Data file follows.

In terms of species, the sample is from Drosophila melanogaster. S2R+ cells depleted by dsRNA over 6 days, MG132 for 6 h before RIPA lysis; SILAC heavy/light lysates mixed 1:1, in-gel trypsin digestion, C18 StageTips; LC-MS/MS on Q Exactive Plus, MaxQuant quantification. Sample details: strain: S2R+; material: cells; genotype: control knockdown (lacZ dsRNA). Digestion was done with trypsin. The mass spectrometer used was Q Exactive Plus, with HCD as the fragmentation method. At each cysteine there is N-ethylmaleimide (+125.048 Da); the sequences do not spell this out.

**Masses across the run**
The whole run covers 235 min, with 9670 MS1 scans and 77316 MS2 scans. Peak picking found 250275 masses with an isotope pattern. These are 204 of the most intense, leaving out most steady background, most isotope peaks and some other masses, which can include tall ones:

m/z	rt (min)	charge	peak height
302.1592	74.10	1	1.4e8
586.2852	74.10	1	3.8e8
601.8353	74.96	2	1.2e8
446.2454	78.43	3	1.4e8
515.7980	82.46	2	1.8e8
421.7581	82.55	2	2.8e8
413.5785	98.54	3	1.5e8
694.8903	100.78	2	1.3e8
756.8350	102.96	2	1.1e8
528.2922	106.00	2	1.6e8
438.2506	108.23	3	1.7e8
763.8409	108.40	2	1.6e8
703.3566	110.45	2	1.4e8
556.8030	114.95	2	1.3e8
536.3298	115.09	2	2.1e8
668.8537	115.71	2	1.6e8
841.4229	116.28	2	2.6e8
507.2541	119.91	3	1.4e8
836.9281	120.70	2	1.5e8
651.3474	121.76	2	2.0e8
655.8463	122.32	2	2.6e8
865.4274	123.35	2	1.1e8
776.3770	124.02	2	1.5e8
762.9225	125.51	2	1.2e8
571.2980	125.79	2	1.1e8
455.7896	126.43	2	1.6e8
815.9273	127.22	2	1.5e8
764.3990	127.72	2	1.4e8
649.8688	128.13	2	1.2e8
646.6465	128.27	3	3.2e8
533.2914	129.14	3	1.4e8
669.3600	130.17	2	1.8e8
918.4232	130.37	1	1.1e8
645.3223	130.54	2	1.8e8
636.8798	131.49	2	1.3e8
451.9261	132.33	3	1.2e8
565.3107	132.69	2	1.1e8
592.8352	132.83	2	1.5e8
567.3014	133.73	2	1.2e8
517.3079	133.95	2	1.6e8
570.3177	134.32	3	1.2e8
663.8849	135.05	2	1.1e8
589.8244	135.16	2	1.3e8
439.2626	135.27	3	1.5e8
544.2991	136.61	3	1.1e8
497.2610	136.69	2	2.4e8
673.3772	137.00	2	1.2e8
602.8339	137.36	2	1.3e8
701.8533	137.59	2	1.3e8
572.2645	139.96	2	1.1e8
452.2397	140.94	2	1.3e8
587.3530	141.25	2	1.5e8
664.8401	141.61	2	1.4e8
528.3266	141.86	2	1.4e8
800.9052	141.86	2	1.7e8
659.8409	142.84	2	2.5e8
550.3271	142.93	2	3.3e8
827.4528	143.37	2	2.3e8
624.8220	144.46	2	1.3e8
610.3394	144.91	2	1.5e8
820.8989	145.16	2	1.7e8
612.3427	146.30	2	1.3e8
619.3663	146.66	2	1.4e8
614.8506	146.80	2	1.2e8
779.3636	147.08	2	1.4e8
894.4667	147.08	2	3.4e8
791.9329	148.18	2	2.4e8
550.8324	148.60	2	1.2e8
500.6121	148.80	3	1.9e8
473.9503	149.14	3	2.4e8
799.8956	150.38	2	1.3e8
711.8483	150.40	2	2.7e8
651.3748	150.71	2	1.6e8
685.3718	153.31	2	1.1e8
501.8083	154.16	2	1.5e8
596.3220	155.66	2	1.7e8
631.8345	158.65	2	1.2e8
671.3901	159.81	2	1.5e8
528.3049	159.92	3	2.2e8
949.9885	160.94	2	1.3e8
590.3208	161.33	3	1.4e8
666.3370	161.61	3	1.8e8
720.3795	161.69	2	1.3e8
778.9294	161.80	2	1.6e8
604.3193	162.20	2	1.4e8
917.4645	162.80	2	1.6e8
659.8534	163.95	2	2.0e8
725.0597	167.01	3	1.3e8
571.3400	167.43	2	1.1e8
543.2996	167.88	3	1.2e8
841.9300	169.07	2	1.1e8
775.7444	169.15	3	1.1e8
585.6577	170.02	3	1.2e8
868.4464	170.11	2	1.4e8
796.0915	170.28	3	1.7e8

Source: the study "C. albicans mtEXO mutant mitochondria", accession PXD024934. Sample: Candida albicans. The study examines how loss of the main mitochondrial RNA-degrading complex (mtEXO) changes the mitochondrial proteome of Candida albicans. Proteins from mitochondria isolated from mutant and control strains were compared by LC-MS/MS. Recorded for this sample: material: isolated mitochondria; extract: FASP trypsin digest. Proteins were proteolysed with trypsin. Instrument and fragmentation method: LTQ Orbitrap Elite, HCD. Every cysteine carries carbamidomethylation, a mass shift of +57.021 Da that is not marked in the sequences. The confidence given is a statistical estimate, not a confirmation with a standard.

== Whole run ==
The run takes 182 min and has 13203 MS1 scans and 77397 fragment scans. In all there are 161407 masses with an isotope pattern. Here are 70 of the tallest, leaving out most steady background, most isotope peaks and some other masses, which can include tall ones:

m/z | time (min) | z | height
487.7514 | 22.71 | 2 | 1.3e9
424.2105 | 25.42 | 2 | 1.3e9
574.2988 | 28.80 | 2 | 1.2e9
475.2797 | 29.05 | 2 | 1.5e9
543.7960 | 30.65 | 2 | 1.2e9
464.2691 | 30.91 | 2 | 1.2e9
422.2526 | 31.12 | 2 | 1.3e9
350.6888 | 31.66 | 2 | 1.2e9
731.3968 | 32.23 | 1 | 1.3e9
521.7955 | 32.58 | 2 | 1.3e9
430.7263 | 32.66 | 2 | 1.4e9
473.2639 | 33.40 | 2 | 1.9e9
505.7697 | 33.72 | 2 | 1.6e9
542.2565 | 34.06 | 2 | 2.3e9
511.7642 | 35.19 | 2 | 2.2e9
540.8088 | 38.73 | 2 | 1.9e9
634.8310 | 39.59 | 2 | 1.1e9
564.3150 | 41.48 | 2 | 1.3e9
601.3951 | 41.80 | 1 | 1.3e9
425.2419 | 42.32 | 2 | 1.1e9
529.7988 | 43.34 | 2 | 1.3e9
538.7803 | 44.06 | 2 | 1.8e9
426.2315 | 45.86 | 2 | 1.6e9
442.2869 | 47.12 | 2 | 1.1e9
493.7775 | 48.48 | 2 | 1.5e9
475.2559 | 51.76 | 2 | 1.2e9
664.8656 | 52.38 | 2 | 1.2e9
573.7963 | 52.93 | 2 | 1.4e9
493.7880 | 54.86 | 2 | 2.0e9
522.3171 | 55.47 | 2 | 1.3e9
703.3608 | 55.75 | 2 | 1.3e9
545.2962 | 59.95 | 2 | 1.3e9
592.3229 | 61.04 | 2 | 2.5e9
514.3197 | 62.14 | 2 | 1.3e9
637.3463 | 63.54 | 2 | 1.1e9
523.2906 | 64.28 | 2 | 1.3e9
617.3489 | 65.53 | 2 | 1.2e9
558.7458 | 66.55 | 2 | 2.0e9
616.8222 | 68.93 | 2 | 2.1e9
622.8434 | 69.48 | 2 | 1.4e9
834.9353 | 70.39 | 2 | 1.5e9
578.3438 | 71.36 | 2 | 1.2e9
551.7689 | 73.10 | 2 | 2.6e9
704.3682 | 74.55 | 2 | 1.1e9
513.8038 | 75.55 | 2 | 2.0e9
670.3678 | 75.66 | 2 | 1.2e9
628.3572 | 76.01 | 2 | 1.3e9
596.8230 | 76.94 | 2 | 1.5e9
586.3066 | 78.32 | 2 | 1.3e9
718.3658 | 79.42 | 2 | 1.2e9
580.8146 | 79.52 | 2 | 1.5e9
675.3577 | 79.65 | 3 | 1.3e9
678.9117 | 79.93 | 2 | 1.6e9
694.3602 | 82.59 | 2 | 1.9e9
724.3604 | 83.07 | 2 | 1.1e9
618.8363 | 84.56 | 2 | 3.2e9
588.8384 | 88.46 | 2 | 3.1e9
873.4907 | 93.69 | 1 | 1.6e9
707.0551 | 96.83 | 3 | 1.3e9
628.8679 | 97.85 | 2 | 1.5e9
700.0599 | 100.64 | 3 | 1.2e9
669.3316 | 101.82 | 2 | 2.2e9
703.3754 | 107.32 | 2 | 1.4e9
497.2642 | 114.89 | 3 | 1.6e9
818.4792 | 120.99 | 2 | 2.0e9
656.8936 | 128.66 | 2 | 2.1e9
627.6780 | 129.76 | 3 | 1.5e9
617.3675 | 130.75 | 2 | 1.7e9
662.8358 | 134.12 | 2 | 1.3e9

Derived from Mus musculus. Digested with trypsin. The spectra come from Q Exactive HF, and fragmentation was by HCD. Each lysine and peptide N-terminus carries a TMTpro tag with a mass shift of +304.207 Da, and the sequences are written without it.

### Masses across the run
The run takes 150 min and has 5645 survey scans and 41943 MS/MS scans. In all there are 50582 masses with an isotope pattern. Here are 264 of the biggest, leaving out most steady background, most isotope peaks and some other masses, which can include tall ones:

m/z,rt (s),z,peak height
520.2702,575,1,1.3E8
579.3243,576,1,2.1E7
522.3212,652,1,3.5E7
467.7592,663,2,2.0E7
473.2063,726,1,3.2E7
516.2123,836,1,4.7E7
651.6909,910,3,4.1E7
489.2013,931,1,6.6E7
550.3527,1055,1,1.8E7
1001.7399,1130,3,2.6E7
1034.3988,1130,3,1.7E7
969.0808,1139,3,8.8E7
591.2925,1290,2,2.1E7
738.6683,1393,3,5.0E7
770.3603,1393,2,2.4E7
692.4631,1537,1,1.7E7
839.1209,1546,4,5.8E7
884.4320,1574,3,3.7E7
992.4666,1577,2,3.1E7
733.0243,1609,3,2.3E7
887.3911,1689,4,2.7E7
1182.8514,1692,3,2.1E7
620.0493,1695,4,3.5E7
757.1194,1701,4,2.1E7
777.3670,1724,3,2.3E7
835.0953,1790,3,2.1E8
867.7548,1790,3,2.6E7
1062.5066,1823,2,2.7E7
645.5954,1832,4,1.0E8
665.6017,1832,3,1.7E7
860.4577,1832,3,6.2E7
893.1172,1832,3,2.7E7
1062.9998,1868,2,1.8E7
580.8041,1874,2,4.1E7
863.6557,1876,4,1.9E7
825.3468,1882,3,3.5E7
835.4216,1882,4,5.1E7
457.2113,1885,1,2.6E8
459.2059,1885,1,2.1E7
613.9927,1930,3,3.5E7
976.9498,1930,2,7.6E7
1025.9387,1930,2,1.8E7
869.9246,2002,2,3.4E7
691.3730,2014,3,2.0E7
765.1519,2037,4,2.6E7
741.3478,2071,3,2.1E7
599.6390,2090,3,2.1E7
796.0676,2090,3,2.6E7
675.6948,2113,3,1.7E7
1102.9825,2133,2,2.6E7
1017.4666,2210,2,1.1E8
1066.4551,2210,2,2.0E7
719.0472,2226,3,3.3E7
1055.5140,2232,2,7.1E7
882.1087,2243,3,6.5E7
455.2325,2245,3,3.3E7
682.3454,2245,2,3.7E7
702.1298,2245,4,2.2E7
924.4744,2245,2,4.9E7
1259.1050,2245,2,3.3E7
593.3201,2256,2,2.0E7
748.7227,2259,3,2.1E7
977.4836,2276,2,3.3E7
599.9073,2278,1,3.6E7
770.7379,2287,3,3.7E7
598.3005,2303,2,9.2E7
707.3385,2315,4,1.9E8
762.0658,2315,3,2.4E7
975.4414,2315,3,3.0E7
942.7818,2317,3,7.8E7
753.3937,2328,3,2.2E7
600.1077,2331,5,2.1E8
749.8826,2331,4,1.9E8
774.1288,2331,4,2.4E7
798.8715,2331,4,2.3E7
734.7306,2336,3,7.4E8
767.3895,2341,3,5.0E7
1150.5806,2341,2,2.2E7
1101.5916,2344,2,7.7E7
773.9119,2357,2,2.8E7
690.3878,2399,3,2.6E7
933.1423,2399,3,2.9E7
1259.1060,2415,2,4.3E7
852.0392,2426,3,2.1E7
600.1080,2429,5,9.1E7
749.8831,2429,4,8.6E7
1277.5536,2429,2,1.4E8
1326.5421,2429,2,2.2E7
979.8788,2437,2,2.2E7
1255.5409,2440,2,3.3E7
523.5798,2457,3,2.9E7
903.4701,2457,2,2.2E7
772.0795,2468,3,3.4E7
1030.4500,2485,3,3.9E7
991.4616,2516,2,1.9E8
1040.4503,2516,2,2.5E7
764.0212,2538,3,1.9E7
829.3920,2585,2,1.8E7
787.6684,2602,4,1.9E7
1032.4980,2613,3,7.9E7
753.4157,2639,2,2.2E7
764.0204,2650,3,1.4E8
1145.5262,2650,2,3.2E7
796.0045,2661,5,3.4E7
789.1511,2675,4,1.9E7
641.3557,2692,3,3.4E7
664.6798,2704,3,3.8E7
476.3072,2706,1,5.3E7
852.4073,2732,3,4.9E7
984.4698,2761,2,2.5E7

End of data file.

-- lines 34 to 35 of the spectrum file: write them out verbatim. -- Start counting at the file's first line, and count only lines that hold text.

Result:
646.6465	128.27	3	3.2e8
533.2914	129.14	3	1.4e8